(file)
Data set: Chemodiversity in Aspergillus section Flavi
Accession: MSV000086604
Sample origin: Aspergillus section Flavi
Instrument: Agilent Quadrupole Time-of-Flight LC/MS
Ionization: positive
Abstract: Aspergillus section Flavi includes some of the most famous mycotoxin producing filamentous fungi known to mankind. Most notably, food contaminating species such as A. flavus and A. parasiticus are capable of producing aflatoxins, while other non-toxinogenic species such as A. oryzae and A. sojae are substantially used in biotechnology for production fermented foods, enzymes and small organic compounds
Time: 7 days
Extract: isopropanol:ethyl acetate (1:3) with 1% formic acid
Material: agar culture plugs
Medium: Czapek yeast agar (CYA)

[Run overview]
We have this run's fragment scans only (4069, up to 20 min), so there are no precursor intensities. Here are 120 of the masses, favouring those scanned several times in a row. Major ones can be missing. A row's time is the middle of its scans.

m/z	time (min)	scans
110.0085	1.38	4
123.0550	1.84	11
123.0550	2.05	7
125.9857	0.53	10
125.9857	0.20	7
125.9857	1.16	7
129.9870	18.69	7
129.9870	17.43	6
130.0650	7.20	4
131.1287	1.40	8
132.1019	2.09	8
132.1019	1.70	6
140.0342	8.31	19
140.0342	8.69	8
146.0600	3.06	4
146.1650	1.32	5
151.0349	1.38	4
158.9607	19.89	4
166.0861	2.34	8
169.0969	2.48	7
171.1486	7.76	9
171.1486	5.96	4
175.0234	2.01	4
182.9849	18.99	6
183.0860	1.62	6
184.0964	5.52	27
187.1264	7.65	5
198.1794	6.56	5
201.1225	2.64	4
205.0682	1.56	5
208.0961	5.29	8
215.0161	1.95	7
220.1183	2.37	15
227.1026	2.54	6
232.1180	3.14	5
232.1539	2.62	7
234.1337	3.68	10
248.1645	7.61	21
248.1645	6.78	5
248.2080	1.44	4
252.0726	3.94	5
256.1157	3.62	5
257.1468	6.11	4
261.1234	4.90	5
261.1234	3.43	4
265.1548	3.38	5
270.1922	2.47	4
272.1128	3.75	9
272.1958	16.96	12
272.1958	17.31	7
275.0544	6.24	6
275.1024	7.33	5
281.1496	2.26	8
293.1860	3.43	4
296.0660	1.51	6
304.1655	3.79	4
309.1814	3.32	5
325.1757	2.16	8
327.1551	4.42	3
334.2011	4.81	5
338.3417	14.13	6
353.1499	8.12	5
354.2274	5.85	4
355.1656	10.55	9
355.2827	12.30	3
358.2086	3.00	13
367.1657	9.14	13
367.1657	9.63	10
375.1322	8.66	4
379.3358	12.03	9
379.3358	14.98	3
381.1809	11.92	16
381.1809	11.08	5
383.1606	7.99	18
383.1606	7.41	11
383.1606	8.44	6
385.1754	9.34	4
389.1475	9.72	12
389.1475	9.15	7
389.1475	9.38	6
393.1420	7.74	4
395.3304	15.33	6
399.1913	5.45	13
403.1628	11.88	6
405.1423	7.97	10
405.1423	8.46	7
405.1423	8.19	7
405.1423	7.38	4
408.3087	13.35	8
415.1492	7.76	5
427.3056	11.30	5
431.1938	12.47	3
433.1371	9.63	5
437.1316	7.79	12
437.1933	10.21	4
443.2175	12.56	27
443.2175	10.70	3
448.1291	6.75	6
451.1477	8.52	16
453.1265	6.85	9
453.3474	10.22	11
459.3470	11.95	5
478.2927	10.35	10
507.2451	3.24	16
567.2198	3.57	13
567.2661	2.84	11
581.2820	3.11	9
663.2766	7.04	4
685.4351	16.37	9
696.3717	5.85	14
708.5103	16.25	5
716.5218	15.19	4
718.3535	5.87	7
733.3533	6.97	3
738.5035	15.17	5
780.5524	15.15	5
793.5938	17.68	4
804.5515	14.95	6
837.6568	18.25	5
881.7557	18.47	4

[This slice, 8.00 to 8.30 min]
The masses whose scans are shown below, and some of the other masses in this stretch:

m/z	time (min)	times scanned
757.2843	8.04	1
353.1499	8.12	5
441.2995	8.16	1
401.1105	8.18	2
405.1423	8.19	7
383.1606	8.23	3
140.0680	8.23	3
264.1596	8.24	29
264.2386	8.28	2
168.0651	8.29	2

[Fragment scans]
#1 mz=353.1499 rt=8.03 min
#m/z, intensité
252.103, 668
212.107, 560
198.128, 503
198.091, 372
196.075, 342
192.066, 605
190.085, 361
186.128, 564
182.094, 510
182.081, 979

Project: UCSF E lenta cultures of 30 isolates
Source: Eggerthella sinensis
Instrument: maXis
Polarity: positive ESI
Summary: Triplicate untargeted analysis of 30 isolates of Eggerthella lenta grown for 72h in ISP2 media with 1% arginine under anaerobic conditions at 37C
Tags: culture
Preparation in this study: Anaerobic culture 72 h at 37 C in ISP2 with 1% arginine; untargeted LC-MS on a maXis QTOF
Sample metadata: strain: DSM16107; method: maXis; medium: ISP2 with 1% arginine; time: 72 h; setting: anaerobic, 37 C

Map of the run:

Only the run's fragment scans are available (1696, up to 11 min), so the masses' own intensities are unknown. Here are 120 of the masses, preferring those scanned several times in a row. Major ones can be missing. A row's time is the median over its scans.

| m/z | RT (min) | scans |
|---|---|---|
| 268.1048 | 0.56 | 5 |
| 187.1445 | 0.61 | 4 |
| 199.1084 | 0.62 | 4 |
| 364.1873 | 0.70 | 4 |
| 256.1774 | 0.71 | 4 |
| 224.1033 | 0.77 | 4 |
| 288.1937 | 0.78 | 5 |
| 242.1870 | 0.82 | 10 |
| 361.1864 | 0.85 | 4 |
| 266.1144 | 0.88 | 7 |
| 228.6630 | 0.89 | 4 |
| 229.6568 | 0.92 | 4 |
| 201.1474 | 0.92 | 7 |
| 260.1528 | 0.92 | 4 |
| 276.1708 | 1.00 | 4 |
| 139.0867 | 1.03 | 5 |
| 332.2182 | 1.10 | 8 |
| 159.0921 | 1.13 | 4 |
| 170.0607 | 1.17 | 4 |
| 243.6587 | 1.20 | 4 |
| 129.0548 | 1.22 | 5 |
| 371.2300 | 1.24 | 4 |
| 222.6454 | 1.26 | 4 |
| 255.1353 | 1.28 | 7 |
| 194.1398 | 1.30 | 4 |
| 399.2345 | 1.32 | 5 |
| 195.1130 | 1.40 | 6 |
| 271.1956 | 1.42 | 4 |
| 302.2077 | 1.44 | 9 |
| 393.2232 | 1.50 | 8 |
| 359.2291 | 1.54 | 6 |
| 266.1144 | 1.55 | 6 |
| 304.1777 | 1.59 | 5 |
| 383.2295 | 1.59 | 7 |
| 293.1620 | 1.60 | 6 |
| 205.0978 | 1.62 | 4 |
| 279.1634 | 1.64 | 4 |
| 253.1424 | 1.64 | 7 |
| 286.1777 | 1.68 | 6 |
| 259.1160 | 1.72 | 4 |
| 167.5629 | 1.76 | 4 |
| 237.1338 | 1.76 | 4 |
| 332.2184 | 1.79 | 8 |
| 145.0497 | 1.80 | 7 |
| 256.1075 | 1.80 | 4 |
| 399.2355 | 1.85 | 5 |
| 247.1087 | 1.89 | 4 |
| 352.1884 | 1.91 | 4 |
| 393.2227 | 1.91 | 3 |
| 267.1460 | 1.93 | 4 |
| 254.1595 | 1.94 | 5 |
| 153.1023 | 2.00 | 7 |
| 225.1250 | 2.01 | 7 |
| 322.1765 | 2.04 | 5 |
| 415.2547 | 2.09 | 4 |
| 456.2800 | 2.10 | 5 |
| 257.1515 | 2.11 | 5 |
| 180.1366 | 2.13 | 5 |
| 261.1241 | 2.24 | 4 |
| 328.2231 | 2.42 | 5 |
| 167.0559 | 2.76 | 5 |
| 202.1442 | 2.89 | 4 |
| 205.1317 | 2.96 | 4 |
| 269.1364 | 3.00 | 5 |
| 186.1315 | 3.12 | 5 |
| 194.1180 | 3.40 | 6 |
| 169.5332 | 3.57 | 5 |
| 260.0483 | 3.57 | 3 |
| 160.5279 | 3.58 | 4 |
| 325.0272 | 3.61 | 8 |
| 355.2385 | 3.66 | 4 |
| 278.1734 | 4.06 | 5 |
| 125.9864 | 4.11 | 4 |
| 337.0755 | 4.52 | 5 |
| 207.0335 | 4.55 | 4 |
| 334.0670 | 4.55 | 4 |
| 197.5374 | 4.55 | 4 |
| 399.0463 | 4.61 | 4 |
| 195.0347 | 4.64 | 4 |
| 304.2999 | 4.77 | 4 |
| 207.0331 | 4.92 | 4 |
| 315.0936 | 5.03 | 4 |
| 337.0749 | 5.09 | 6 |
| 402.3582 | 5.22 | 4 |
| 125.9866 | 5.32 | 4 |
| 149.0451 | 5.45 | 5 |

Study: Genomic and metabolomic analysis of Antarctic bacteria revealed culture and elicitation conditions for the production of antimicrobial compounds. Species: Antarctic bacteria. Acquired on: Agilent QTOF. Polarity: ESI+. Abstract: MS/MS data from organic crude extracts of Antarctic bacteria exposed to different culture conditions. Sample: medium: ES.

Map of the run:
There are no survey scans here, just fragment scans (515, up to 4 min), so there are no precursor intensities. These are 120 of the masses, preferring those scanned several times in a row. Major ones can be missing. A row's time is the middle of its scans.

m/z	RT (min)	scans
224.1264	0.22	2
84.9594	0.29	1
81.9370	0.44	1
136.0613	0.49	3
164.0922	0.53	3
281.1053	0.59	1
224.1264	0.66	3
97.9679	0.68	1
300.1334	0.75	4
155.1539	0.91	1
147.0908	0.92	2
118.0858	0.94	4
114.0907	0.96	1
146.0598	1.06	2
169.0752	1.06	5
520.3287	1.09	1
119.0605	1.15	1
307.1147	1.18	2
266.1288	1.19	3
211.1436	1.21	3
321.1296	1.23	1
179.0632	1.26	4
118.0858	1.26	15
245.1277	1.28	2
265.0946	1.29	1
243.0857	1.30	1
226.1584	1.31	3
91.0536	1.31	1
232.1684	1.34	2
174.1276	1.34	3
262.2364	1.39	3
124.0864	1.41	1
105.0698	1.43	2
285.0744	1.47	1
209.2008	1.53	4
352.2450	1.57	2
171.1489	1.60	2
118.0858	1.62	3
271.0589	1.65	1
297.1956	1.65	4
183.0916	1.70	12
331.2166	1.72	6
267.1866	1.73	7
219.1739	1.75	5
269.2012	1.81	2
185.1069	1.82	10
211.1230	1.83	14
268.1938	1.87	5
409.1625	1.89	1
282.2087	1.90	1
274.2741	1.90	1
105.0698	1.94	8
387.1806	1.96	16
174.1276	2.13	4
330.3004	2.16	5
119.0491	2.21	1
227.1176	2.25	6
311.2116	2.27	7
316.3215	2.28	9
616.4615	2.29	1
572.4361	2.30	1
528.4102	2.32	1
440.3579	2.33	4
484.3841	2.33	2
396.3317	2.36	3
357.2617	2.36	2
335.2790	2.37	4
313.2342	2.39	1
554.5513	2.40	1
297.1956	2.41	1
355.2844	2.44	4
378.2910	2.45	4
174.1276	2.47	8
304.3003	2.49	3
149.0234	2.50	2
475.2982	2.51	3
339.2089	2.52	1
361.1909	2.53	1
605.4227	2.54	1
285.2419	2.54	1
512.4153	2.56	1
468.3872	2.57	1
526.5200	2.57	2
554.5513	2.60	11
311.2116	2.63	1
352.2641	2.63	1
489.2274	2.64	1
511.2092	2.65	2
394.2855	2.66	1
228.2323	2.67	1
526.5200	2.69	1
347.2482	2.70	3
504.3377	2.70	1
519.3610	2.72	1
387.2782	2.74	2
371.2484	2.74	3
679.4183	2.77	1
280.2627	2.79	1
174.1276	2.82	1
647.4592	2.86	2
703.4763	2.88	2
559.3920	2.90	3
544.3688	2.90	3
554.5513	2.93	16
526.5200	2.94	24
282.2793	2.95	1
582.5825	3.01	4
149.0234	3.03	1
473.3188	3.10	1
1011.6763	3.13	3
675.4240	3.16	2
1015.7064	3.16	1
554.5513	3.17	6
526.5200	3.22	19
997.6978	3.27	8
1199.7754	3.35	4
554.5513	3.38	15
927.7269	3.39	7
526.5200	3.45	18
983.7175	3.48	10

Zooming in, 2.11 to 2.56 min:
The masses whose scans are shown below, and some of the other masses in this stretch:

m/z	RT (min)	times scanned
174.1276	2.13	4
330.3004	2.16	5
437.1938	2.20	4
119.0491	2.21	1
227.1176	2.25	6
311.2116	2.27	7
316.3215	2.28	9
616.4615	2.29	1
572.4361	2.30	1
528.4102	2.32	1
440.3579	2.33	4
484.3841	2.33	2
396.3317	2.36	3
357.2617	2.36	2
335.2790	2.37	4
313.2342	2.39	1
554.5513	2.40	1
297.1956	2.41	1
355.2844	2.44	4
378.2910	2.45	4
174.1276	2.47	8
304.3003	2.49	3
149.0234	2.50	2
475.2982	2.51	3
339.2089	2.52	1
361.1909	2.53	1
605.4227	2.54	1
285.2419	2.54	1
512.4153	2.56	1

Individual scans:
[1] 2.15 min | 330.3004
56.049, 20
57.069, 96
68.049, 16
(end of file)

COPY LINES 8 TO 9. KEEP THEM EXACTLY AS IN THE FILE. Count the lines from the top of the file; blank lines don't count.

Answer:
Extract: isopropanol:ethyl acetate (1:3) with 1% formic acid
Material: agar culture plugs